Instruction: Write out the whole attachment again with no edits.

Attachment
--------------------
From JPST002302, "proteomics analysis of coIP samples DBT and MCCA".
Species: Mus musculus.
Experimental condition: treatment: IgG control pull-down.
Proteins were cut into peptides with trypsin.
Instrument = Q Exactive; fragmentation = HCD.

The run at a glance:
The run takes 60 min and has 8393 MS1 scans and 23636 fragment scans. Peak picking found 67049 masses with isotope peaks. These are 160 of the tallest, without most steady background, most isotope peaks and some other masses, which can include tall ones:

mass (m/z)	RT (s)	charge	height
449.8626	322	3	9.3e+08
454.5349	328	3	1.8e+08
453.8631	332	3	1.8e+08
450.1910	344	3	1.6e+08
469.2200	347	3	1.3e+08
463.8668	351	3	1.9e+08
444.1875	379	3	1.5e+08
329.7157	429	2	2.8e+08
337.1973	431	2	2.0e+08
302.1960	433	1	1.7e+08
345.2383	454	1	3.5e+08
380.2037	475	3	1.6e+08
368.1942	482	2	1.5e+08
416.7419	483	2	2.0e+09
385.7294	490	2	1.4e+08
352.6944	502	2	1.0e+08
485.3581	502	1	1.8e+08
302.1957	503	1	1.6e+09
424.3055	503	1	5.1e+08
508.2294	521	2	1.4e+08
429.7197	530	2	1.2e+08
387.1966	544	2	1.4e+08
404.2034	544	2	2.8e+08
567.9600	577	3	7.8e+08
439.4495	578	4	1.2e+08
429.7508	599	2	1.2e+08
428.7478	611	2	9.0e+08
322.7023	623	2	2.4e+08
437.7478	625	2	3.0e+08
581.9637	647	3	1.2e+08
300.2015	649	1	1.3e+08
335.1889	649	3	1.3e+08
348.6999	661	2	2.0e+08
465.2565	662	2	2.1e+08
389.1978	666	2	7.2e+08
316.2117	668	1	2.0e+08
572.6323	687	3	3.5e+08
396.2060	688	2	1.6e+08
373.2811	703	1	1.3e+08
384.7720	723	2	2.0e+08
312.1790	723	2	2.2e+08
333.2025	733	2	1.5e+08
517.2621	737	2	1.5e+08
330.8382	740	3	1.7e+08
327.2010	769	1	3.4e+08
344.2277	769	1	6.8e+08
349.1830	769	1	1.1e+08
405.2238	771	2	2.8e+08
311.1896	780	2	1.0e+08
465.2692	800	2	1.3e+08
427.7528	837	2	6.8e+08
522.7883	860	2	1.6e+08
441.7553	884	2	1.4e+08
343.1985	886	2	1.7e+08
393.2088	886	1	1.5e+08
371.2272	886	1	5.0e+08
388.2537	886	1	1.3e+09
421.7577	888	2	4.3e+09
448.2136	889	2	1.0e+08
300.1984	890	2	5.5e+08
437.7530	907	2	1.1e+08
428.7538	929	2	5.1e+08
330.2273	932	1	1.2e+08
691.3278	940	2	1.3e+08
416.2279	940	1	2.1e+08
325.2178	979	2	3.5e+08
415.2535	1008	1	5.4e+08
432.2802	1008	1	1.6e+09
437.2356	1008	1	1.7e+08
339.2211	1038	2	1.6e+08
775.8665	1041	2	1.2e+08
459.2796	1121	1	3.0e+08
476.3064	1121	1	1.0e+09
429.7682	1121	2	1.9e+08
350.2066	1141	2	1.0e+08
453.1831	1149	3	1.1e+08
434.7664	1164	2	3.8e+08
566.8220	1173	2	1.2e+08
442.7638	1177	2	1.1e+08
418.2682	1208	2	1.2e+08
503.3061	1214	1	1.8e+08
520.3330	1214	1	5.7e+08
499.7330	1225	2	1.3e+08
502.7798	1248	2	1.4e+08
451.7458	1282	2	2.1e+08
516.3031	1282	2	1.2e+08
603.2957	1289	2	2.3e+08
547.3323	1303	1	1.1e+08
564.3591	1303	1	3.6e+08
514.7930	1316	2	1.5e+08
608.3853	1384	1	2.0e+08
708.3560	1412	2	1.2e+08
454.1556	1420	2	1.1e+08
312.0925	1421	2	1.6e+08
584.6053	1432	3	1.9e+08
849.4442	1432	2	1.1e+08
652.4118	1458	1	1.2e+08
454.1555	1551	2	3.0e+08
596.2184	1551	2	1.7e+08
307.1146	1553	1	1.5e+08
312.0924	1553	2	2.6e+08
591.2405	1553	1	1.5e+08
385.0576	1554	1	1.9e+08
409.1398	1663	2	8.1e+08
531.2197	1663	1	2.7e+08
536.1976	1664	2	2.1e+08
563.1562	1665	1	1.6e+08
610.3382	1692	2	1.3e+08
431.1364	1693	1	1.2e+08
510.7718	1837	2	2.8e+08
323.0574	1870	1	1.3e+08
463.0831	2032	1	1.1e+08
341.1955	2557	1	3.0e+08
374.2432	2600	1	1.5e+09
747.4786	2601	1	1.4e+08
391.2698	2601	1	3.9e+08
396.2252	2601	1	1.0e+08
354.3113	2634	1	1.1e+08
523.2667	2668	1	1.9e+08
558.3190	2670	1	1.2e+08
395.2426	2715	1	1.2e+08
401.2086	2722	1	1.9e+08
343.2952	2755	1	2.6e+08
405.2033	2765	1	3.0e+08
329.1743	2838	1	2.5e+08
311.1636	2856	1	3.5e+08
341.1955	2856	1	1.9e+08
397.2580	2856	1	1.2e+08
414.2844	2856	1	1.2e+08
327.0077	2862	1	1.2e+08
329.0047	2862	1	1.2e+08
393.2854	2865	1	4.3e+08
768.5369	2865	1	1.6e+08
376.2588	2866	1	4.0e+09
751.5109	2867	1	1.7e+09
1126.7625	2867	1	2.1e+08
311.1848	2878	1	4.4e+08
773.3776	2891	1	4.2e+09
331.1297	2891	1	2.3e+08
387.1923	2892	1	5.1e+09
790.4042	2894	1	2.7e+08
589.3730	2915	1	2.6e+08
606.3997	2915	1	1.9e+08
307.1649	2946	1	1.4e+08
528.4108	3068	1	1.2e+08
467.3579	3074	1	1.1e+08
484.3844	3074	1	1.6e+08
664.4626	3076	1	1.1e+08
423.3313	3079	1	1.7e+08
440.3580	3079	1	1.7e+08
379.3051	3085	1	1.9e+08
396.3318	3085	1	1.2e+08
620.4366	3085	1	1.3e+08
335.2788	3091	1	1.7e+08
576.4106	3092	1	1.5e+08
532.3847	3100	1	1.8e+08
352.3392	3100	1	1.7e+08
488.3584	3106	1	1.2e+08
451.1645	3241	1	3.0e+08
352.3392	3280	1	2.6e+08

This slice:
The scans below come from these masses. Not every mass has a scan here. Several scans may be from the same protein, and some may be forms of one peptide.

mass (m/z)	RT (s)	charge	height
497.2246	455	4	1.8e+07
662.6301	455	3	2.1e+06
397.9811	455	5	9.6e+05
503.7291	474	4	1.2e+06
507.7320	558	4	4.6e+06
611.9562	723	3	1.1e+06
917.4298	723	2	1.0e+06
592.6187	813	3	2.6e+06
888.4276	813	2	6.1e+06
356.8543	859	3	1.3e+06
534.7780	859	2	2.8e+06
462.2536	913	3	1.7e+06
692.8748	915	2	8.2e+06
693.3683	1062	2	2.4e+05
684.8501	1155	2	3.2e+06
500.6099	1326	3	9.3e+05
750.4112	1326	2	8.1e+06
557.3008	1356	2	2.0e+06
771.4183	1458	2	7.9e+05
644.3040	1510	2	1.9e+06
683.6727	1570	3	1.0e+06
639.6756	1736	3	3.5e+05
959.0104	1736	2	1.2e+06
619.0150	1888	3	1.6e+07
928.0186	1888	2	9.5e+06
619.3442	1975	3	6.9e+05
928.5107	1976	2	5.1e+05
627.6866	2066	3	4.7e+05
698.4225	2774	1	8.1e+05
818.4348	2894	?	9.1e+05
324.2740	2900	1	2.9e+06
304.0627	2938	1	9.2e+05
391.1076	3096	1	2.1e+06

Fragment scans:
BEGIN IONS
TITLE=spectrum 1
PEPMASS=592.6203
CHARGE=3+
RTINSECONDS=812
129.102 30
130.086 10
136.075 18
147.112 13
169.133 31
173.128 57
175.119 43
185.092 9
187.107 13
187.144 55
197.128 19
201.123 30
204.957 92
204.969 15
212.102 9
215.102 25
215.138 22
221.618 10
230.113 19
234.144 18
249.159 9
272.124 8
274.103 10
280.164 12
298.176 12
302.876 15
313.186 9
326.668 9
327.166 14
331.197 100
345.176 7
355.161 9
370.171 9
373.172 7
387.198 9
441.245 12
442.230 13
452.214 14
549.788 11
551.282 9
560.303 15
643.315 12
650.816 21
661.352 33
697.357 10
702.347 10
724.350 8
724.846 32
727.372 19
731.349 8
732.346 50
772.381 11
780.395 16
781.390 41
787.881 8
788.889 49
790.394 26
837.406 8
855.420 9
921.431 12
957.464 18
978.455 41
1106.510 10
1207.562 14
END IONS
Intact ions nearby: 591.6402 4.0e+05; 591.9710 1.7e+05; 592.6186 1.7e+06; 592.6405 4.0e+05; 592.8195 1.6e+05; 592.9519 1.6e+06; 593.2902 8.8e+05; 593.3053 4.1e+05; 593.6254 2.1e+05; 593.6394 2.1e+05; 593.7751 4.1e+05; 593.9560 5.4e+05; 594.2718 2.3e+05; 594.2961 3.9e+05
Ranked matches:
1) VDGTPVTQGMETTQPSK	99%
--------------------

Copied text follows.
From JPST002302, "proteomics analysis of coIP samples DBT and MCCA".
Species: Mus musculus.
Experimental condition: treatment: IgG control pull-down.
Proteins were cut into peptides with trypsin.
Instrument = Q Exactive; fragmentation = HCD.

The run at a glance:
The run takes 60 min and has 8393 MS1 scans and 23636 fragment scans. Peak picking found 67049 masses with isotope peaks. These are 160 of the tallest, without most steady background, most isotope peaks and some other masses, which can include tall ones:

mass (m/z)	RT (s)	charge	height
449.8626	322	3	9.3e+08
454.5349	328	3	1.8e+08
453.8631	332	3	1.8e+08
450.1910	344	3	1.6e+08
469.2200	347	3	1.3e+08
463.8668	351	3	1.9e+08
444.1875	379	3	1.5e+08
329.7157	429	2	2.8e+08
337.1973	431	2	2.0e+08
302.1960	433	1	1.7e+08
345.2383	454	1	3.5e+08
380.2037	475	3	1.6e+08
368.1942	482	2	1.5e+08
416.7419	483	2	2.0e+09
385.7294	490	2	1.4e+08
352.6944	502	2	1.0e+08
485.3581	502	1	1.8e+08
302.1957	503	1	1.6e+09
424.3055	503	1	5.1e+08
508.2294	521	2	1.4e+08
429.7197	530	2	1.2e+08
387.1966	544	2	1.4e+08
404.2034	544	2	2.8e+08
567.9600	577	3	7.8e+08
439.4495	578	4	1.2e+08
429.7508	599	2	1.2e+08
428.7478	611	2	9.0e+08
322.7023	623	2	2.4e+08
437.7478	625	2	3.0e+08
581.9637	647	3	1.2e+08
300.2015	649	1	1.3e+08
335.1889	649	3	1.3e+08
348.6999	661	2	2.0e+08
465.2565	662	2	2.1e+08
389.1978	666	2	7.2e+08
316.2117	668	1	2.0e+08
572.6323	687	3	3.5e+08
396.2060	688	2	1.6e+08
373.2811	703	1	1.3e+08
384.7720	723	2	2.0e+08
312.1790	723	2	2.2e+08
333.2025	733	2	1.5e+08
517.2621	737	2	1.5e+08
330.8382	740	3	1.7e+08
327.2010	769	1	3.4e+08
344.2277	769	1	6.8e+08
349.1830	769	1	1.1e+08
405.2238	771	2	2.8e+08
311.1896	780	2	1.0e+08
465.2692	800	2	1.3e+08
427.7528	837	2	6.8e+08
522.7883	860	2	1.6e+08
441.7553	884	2	1.4e+08
343.1985	886	2	1.7e+08
393.2088	886	1	1.5e+08
371.2272	886	1	5.0e+08
388.2537	886	1	1.3e+09
421.7577	888	2	4.3e+09
448.2136	889	2	1.0e+08
300.1984	890	2	5.5e+08
437.7530	907	2	1.1e+08
428.7538	929	2	5.1e+08
330.2273	932	1	1.2e+08
691.3278	940	2	1.3e+08
416.2279	940	1	2.1e+08
325.2178	979	2	3.5e+08
415.2535	1008	1	5.4e+08
432.2802	1008	1	1.6e+09
437.2356	1008	1	1.7e+08
339.2211	1038	2	1.6e+08
775.8665	1041	2	1.2e+08
459.2796	1121	1	3.0e+08
476.3064	1121	1	1.0e+09
429.7682	1121	2	1.9e+08
350.2066	1141	2	1.0e+08
453.1831	1149	3	1.1e+08
434.7664	1164	2	3.8e+08
566.8220	1173	2	1.2e+08
442.7638	1177	2	1.1e+08
418.2682	1208	2	1.2e+08
503.3061	1214	1	1.8e+08
520.3330	1214	1	5.7e+08
499.7330	1225	2	1.3e+08
502.7798	1248	2	1.4e+08
451.7458	1282	2	2.1e+08
516.3031	1282	2	1.2e+08
603.2957	1289	2	2.3e+08
547.3323	1303	1	1.1e+08
564.3591	1303	1	3.6e+08
514.7930	1316	2	1.5e+08
608.3853	1384	1	2.0e+08
708.3560	1412	2	1.2e+08
454.1556	1420	2	1.1e+08
312.0925	1421	2	1.6e+08
584.6053	1432	3	1.9e+08
849.4442	1432	2	1.1e+08
652.4118	1458	1	1.2e+08
454.1555	1551	2	3.0e+08
596.2184	1551	2	1.7e+08
307.1146	1553	1	1.5e+08
312.0924	1553	2	2.6e+08
591.2405	1553	1	1.5e+08
385.0576	1554	1	1.9e+08
409.1398	1663	2	8.1e+08
531.2197	1663	1	2.7e+08
536.1976	1664	2	2.1e+08
563.1562	1665	1	1.6e+08
610.3382	1692	2	1.3e+08
431.1364	1693	1	1.2e+08
510.7718	1837	2	2.8e+08
323.0574	1870	1	1.3e+08
463.0831	2032	1	1.1e+08
341.1955	2557	1	3.0e+08
374.2432	2600	1	1.5e+09
747.4786	2601	1	1.4e+08
391.2698	2601	1	3.9e+08
396.2252	2601	1	1.0e+08
354.3113	2634	1	1.1e+08
523.2667	2668	1	1.9e+08
558.3190	2670	1	1.2e+08
395.2426	2715	1	1.2e+08
401.2086	2722	1	1.9e+08
343.2952	2755	1	2.6e+08
405.2033	2765	1	3.0e+08
329.1743	2838	1	2.5e+08
311.1636	2856	1	3.5e+08
341.1955	2856	1	1.9e+08
397.2580	2856	1	1.2e+08
414.2844	2856	1	1.2e+08
327.0077	2862	1	1.2e+08
329.0047	2862	1	1.2e+08
393.2854	2865	1	4.3e+08
768.5369	2865	1	1.6e+08
376.2588	2866	1	4.0e+09
751.5109	2867	1	1.7e+09
1126.7625	2867	1	2.1e+08
311.1848	2878	1	4.4e+08
773.3776	2891	1	4.2e+09
331.1297	2891	1	2.3e+08
387.1923	2892	1	5.1e+09
790.4042	2894	1	2.7e+08
589.3730	2915	1	2.6e+08
606.3997	2915	1	1.9e+08
307.1649	2946	1	1.4e+08
528.4108	3068	1	1.2e+08
467.3579	3074	1	1.1e+08
484.3844	3074	1	1.6e+08
664.4626	3076	1	1.1e+08
423.3313	3079	1	1.7e+08
440.3580	3079	1	1.7e+08
379.3051	3085	1	1.9e+08
396.3318	3085	1	1.2e+08
620.4366	3085	1	1.3e+08
335.2788	3091	1	1.7e+08
576.4106	3092	1	1.5e+08
532.3847	3100	1	1.8e+08
352.3392	3100	1	1.7e+08
488.3584	3106	1	1.2e+08
451.1645	3241	1	3.0e+08
352.3392	3280	1	2.6e+08

This slice:
The scans below come from these masses. Not every mass has a scan here. Several scans may be from the same protein, and some may be forms of one peptide.

mass (m/z)	RT (s)	charge	height
497.2246	455	4	1.8e+07
662.6301	455	3	2.1e+06
397.9811	455	5	9.6e+05
503.7291	474	4	1.2e+06
507.7320	558	4	4.6e+06
611.9562	723	3	1.1e+06
917.4298	723	2	1.0e+06
592.6187	813	3	2.6e+06
888.4276	813	2	6.1e+06
356.8543	859	3	1.3e+06
534.7780	859	2	2.8e+06
462.2536	913	3	1.7e+06
692.8748	915	2	8.2e+06
693.3683	1062	2	2.4e+05
684.8501	1155	2	3.2e+06
500.6099	1326	3	9.3e+05
750.4112	1326	2	8.1e+06
557.3008	1356	2	2.0e+06
771.4183	1458	2	7.9e+05
644.3040	1510	2	1.9e+06
683.6727	1570	3	1.0e+06
639.6756	1736	3	3.5e+05
959.0104	1736	2	1.2e+06
619.0150	1888	3	1.6e+07
928.0186	1888	2	9.5e+06
619.3442	1975	3	6.9e+05
928.5107	1976	2	5.1e+05
627.6866	2066	3	4.7e+05
698.4225	2774	1	8.1e+05
818.4348	2894	?	9.1e+05
324.2740	2900	1	2.9e+06
304.0627	2938	1	9.2e+05
391.1076	3096	1	2.1e+06

Fragment scans:
BEGIN IONS
TITLE=spectrum 1
PEPMASS=592.6203
CHARGE=3+
RTINSECONDS=812
129.102 30
130.086 10
136.075 18
147.112 13
169.133 31
173.128 57
175.119 43
185.092 9
187.107 13
187.144 55
197.128 19
201.123 30
204.957 92
204.969 15
212.102 9
215.102 25
215.138 22
221.618 10
230.113 19
234.144 18
249.159 9
272.124 8
274.103 10
280.164 12
298.176 12
302.876 15
313.186 9
326.668 9
327.166 14
331.197 100
345.176 7
355.161 9
370.171 9
373.172 7
387.198 9
441.245 12
442.230 13
452.214 14
549.788 11
551.282 9
560.303 15
643.315 12
650.816 21
661.352 33
697.357 10
702.347 10
724.350 8
724.846 32
727.372 19
731.349 8
732.346 50
772.381 11
780.395 16
781.390 41
787.881 8
788.889 49
790.394 26
837.406 8
855.420 9
921.431 12
957.464 18
978.455 41
1106.510 10
1207.562 14
END IONS
Intact ions nearby: 591.6402 4.0e+05; 591.9710 1.7e+05; 592.6186 1.7e+06; 592.6405 4.0e+05; 592.8195 1.6e+05; 592.9519 1.6e+06; 593.2902 8.8e+05; 593.3053 4.1e+05; 593.6254 2.1e+05; 593.6394 2.1e+05; 593.7751 4.1e+05; 593.9560 5.4e+05; 594.2718 2.3e+05; 594.2961 3.9e+05
Ranked matches:
1) VDGTPVTQGMETTQPSK	99%